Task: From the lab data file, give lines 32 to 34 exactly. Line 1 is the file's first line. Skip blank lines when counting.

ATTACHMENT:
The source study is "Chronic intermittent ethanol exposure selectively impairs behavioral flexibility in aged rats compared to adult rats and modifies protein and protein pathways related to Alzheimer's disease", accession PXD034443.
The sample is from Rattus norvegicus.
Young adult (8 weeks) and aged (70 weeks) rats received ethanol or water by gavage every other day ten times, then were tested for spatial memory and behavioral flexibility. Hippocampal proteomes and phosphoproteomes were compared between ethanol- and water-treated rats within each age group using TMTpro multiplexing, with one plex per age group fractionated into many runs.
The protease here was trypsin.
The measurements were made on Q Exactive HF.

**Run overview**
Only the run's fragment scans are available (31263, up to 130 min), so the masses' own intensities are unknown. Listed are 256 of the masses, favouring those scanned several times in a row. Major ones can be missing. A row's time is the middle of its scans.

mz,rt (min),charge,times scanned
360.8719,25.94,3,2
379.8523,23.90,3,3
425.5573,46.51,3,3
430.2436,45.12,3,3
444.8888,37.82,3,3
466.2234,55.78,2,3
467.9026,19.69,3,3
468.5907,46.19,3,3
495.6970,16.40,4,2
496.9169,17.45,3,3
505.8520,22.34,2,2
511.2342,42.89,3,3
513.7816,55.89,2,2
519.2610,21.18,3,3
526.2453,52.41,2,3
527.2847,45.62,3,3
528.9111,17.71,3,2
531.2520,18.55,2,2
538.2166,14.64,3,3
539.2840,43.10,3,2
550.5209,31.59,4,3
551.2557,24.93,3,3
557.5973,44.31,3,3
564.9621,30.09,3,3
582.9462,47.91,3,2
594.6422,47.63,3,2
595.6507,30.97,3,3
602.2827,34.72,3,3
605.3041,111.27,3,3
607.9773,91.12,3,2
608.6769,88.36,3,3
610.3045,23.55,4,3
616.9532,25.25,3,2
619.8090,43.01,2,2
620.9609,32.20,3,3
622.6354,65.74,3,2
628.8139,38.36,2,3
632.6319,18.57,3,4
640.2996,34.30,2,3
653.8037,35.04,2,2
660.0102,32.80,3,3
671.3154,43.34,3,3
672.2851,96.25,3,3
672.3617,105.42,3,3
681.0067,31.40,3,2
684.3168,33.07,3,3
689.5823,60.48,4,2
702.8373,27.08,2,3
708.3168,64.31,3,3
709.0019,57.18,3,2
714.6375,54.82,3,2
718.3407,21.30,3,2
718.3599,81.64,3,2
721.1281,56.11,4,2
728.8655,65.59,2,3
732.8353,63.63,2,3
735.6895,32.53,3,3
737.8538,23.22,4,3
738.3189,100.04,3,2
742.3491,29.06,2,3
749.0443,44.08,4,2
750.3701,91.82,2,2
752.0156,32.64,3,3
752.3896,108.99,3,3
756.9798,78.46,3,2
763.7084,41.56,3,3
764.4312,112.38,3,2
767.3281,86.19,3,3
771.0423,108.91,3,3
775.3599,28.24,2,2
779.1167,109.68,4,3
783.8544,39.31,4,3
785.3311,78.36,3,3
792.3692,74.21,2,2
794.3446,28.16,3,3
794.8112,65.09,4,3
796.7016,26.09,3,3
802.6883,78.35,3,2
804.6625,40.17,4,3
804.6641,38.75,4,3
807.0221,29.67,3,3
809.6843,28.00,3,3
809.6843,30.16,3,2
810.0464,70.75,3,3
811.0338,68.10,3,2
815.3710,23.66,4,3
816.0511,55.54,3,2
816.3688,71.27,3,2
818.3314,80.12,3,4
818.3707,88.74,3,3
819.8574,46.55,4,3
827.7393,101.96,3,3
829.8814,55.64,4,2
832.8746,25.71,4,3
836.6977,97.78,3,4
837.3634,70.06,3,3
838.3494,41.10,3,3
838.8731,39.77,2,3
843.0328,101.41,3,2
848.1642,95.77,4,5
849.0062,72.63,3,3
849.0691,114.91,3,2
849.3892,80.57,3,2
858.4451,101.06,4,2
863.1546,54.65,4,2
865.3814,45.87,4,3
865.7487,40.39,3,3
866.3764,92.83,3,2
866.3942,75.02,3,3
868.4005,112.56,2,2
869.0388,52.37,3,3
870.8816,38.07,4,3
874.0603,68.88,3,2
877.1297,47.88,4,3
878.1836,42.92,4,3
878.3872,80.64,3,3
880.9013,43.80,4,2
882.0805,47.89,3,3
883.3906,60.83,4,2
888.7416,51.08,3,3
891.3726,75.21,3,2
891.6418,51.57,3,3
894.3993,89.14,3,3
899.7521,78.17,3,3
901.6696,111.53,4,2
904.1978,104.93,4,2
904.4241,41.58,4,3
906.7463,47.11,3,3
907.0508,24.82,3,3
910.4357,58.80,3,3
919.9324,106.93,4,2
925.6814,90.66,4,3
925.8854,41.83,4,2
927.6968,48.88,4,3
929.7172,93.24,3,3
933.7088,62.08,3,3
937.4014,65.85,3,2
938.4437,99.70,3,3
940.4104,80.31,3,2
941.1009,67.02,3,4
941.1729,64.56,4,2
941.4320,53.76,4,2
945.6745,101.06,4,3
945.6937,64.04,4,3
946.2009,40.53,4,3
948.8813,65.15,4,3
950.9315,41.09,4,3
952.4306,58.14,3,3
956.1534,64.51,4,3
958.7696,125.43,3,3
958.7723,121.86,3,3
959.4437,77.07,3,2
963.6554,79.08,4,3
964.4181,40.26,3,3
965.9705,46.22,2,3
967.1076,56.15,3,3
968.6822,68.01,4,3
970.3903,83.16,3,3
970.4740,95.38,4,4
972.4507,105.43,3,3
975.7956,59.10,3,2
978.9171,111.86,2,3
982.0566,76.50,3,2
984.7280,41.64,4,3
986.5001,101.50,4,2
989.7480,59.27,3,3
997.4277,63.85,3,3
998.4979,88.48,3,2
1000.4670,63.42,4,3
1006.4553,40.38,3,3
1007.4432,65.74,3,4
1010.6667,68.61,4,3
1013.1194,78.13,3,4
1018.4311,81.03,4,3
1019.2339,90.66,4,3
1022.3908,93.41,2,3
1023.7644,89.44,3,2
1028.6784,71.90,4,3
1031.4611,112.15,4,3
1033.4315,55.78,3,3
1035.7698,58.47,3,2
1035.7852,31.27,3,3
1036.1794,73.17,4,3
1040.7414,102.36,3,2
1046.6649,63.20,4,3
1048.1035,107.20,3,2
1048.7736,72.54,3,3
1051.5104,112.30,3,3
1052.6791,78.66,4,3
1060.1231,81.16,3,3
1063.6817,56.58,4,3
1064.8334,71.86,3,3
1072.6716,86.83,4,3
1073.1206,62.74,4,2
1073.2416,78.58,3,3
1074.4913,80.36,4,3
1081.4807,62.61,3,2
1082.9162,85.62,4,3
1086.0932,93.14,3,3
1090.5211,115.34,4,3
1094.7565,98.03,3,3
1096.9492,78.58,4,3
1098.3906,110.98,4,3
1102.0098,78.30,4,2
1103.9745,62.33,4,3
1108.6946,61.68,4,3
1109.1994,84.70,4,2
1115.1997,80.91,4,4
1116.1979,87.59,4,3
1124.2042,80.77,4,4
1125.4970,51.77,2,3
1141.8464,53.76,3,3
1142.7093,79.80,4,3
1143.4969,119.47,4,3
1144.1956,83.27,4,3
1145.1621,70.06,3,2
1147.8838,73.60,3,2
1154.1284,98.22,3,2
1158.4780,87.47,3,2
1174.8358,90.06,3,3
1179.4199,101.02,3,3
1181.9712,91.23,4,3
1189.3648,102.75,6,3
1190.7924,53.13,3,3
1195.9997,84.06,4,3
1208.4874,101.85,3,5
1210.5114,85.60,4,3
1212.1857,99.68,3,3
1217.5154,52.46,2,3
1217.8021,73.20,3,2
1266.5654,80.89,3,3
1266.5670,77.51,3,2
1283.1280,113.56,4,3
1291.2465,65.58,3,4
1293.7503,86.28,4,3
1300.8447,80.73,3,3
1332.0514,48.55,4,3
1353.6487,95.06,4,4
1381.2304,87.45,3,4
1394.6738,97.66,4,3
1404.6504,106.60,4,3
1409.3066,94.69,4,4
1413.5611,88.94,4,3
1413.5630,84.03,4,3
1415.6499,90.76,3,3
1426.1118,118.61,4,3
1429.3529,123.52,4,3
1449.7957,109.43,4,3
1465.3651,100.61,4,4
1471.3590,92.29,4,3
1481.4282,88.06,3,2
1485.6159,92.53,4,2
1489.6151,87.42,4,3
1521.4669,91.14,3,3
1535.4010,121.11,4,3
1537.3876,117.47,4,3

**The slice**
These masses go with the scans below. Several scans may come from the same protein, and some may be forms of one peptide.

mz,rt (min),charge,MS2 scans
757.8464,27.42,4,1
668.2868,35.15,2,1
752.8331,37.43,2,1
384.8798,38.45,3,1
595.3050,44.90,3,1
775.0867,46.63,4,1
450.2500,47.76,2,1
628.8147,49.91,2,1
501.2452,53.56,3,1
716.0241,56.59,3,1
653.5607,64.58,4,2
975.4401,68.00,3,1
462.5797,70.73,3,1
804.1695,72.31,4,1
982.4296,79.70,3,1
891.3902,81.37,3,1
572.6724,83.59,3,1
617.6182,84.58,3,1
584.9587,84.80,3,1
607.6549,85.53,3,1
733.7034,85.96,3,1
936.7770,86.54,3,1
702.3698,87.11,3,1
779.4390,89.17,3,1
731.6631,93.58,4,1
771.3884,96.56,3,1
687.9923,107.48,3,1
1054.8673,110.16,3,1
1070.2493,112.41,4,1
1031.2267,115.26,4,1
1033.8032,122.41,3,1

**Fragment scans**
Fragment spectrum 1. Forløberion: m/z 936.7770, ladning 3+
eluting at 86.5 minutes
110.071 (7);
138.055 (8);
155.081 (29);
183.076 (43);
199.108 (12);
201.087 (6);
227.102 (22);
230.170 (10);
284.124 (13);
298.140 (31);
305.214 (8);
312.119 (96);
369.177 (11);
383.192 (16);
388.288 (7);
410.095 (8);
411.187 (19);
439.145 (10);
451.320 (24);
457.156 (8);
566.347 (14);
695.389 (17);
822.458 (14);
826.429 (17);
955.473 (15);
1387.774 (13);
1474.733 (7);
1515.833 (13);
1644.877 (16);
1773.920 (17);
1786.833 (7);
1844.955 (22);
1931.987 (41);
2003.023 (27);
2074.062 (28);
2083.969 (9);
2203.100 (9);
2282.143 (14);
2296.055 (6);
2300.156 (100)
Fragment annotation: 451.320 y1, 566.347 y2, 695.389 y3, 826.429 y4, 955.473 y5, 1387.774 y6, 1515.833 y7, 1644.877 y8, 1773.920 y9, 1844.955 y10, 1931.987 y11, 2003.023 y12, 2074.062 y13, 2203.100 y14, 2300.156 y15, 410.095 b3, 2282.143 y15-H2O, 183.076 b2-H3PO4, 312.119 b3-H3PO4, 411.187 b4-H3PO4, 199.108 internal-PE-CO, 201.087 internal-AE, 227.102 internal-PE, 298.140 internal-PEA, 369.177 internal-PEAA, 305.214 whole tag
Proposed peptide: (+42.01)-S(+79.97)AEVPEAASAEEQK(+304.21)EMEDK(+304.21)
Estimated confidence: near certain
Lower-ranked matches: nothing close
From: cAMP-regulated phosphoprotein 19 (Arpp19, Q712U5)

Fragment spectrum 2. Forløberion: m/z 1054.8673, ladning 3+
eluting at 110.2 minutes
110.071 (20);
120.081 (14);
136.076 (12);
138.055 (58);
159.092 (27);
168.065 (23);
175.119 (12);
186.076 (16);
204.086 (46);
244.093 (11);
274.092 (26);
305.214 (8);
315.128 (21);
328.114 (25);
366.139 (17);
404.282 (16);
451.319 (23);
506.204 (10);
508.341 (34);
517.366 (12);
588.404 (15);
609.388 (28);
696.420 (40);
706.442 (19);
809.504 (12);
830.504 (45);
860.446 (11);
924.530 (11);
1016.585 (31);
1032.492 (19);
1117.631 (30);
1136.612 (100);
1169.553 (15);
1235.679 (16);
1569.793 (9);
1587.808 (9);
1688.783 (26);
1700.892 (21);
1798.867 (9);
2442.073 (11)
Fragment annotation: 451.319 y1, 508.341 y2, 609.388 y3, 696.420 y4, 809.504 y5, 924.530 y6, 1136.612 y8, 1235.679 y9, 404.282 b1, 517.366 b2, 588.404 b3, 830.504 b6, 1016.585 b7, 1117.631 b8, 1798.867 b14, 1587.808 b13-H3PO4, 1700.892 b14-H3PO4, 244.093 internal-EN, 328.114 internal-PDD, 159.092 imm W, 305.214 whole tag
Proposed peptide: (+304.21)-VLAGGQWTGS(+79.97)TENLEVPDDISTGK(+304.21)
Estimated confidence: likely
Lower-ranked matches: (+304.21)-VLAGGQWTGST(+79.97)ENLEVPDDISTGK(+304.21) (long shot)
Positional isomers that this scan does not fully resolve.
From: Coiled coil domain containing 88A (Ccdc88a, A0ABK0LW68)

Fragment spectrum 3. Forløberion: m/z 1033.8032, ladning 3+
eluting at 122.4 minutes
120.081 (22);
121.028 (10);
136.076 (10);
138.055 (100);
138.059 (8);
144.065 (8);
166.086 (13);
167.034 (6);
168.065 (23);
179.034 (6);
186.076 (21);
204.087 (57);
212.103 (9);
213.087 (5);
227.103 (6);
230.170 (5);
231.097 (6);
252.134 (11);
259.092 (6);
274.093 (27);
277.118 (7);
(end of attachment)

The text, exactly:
564.9621,30.09,3,3
582.9462,47.91,3,2
594.6422,47.63,3,2